Paper No. 3
Presentation Time: 1:30 PM


HARBOR, Jon1, GIBSON, Barbara2, BUENO WATTS, Nievita3 and RIDGWAY, Kenneth D.1, (1)Earth, Atmospheric, and Planetary Sciences, Purdue University, 550 Stadium Mall Drive, West Lafayette, IN 47907, (2)Purdue University, 550 Stadium Mall Drive, West Lafayette, IN 47907, (3)Institute of Environmental Health, Oregon Health & Science University, Mail Code HRC3, 3181 SW Sam Jackson Park Road, Portland, OR 97239-3098,

Purdue University is a large, comprehensive, research-intensive (RI), land grant, university in rural Indiana. Geosciences at Purdue is housed in the Department of Earth, Atmospheric, and Planetary Sciences, which has 40 faculty, 200 majors and graduate students, and large research and non-major teaching programs. Over the past decade several native and non-native faculty and staff in our department have worked on building mutually beneficial collaborations with tribal colleges and universities (TCUs), both individually and as part of larger university and multi-college/university efforts. These collaborations include a focus on:
  • Providing rich and authentic research and cultural experiences for students and faculty at both institutions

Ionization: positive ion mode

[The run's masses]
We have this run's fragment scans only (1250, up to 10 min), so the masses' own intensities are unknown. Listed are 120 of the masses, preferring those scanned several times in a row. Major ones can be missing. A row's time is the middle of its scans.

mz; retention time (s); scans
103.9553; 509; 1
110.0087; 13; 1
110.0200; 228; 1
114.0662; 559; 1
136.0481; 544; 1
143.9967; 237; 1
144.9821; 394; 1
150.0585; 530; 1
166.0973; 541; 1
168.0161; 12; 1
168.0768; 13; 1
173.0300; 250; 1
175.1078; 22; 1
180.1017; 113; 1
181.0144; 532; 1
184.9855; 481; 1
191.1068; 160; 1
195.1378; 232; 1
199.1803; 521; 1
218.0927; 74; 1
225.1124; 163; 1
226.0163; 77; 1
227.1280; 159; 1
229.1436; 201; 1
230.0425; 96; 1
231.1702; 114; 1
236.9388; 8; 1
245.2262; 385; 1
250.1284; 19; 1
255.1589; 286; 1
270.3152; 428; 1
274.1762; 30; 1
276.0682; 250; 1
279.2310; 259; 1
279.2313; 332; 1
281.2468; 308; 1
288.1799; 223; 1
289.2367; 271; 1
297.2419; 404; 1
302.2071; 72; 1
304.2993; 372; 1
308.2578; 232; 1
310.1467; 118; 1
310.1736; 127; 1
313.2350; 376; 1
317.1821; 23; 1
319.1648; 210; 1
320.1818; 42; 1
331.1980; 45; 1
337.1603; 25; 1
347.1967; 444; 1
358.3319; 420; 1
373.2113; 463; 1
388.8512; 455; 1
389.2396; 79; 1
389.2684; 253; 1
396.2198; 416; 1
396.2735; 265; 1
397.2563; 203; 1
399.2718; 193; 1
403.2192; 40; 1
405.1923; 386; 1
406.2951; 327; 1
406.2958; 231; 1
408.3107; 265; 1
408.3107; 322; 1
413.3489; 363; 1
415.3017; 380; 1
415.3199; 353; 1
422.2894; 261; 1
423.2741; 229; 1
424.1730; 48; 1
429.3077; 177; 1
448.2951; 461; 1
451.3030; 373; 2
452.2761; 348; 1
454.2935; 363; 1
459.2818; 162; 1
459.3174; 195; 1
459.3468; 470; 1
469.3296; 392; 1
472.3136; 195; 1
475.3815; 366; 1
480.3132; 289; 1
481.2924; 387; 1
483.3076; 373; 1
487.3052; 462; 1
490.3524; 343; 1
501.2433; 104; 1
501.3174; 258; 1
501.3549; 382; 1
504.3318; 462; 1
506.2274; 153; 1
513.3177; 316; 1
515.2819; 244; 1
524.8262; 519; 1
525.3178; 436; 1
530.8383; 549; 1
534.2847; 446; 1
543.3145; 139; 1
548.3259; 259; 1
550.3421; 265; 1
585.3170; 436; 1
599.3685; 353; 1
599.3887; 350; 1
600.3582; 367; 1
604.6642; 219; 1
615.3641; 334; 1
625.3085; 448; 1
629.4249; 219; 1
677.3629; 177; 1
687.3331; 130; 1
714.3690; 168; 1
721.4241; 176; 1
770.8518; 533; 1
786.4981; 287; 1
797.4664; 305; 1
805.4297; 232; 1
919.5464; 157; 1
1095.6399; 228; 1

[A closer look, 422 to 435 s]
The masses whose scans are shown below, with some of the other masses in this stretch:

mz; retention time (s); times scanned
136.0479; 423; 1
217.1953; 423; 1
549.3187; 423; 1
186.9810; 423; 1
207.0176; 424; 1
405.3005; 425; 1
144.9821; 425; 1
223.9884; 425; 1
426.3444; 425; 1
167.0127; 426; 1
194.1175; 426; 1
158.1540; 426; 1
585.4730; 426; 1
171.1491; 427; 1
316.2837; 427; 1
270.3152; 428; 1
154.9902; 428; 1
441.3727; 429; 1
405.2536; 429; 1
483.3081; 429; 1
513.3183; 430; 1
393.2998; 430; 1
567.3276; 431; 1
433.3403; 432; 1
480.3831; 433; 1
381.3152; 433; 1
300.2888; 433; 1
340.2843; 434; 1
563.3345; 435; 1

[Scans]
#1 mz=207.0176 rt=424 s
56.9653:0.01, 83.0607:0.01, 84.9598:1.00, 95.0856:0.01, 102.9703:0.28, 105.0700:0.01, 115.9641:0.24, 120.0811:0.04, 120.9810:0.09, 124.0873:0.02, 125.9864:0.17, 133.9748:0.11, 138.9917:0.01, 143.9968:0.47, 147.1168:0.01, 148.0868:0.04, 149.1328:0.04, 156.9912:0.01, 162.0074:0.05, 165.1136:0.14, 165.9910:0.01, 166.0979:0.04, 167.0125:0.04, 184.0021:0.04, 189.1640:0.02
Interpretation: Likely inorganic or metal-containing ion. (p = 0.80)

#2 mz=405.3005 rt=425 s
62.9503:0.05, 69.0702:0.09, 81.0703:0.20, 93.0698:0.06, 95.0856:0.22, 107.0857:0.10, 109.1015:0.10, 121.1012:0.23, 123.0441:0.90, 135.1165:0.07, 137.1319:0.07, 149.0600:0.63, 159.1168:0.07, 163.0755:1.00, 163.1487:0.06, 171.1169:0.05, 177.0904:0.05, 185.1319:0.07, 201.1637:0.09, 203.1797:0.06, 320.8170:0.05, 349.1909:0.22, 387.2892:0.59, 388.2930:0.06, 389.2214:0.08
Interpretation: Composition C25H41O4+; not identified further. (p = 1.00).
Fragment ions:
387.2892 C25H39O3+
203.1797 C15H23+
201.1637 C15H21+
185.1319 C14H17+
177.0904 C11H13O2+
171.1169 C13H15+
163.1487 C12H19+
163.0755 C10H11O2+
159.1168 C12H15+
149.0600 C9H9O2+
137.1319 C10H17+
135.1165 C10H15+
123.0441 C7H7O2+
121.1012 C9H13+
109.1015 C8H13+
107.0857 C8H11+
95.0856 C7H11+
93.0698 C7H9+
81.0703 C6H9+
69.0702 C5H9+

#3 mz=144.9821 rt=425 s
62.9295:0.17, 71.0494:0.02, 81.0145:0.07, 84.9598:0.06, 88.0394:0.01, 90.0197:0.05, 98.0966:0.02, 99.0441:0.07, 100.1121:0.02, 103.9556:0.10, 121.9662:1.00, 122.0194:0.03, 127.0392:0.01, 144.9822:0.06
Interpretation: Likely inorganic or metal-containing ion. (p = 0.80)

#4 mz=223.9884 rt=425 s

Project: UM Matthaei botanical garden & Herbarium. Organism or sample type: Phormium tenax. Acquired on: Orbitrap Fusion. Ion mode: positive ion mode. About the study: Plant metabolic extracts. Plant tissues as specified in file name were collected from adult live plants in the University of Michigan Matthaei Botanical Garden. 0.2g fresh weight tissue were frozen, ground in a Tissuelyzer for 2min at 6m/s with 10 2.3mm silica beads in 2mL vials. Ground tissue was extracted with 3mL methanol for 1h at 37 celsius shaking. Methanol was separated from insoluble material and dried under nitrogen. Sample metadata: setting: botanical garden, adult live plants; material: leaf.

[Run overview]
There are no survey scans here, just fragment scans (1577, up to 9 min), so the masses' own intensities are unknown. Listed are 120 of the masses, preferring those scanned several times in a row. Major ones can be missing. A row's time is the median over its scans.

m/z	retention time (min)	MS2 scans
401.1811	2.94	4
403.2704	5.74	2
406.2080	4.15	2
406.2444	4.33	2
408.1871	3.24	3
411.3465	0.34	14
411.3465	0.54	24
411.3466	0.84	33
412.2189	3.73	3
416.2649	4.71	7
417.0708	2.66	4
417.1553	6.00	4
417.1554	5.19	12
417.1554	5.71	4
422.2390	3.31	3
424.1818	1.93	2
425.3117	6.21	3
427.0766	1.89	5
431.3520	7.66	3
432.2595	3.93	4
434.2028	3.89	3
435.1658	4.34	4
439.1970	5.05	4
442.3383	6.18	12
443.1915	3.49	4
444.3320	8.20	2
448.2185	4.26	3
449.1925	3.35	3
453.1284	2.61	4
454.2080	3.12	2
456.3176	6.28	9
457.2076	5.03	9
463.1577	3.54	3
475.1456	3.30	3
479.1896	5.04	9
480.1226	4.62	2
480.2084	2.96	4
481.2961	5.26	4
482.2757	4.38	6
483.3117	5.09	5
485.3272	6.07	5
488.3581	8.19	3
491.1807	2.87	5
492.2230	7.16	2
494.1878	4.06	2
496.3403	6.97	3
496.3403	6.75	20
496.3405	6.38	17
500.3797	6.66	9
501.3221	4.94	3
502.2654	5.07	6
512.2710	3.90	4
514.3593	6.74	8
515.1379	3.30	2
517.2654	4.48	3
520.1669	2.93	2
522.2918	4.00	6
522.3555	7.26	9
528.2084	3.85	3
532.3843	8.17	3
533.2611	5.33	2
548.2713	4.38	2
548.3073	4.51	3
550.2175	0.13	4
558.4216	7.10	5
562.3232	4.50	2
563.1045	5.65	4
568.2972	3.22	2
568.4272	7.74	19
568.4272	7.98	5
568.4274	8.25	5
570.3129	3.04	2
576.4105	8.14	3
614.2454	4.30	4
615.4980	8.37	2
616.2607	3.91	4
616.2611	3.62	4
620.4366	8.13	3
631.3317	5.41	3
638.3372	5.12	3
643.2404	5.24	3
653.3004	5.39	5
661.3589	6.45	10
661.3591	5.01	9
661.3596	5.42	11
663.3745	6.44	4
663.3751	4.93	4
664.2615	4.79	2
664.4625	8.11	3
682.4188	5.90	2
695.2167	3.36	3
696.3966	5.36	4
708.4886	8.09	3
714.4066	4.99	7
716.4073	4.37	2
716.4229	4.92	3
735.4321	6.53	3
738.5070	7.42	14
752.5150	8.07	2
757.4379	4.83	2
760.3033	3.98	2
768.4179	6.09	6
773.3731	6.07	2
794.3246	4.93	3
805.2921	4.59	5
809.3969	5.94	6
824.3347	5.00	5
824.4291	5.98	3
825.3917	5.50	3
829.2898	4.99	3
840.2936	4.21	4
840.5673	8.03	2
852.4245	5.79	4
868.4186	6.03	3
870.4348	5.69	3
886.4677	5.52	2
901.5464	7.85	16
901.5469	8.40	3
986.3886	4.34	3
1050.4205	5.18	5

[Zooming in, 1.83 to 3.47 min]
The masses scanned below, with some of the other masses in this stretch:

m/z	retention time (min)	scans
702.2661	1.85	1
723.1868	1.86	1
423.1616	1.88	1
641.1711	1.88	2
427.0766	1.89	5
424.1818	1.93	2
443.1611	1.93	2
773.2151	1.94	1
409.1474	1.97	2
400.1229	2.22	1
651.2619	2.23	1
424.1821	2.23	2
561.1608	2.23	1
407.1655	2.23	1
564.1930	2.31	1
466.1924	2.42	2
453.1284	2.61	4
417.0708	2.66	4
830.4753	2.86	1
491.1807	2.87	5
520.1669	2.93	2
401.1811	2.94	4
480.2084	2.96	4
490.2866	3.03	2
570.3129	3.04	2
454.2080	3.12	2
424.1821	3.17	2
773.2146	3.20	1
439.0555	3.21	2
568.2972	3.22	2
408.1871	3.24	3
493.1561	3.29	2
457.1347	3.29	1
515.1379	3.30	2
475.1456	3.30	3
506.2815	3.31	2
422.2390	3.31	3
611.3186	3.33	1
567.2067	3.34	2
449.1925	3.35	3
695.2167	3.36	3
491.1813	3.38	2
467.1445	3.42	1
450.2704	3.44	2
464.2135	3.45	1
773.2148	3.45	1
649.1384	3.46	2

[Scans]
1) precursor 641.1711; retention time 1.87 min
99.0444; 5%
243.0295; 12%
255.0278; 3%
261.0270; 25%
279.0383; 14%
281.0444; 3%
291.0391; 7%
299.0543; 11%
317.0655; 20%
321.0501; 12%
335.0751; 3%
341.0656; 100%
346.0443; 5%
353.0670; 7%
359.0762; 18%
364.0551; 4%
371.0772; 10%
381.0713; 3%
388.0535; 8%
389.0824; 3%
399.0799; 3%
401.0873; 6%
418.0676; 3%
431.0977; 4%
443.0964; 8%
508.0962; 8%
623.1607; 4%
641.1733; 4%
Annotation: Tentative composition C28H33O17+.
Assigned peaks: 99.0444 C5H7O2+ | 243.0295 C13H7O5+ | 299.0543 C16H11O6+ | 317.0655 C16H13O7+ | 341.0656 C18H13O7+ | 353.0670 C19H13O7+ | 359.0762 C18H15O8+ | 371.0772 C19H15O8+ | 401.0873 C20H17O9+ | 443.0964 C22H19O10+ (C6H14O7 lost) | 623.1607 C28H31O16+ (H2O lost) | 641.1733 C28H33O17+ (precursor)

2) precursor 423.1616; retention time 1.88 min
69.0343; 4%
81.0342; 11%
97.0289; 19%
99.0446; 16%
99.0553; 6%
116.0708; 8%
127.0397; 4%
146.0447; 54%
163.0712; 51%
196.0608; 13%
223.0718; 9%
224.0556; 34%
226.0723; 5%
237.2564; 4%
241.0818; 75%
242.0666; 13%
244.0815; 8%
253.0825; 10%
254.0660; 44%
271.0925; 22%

• Projects that focus on issues that are important to the TCU communities
  • Skills and knowledge that will equip students to contribute meaningfully to their communities and to be successful as scientists
  • Building pathways and a supportive community for students interested in graduate work after their TCU experience

Although not all of the efforts have been successful, these initiatives have resulted in invaluable research experiences for TCU and RI students, student presentations and publications, native students transitioning successfully to graduate programs, faculty development, and external funding from agencies and donors.

Working with TCUs has similarities and differences to working with RI collaborators. A focus on identifying and meeting the needs of all collaborators is essential in building any sustainable relationship, as are open communications and shared goals. Working with TCUs has involved building key trust relationships, working on extended timescales, high levels of flexibility, and recognition of both the exceptional resources of TCUs and their differences from RIs in funding, staff and faculty demands on time for teaching, research and mentoring. Historically, RI faculty have more experience with developing programs between institutions and with large grants, and occasionally find it challenging to adjust to a slower, more thoughtful pace. Although we still have a long way to go, our experience and the lessons we are learning on this journey have been fundamental to the growth and increased success of our partnerships.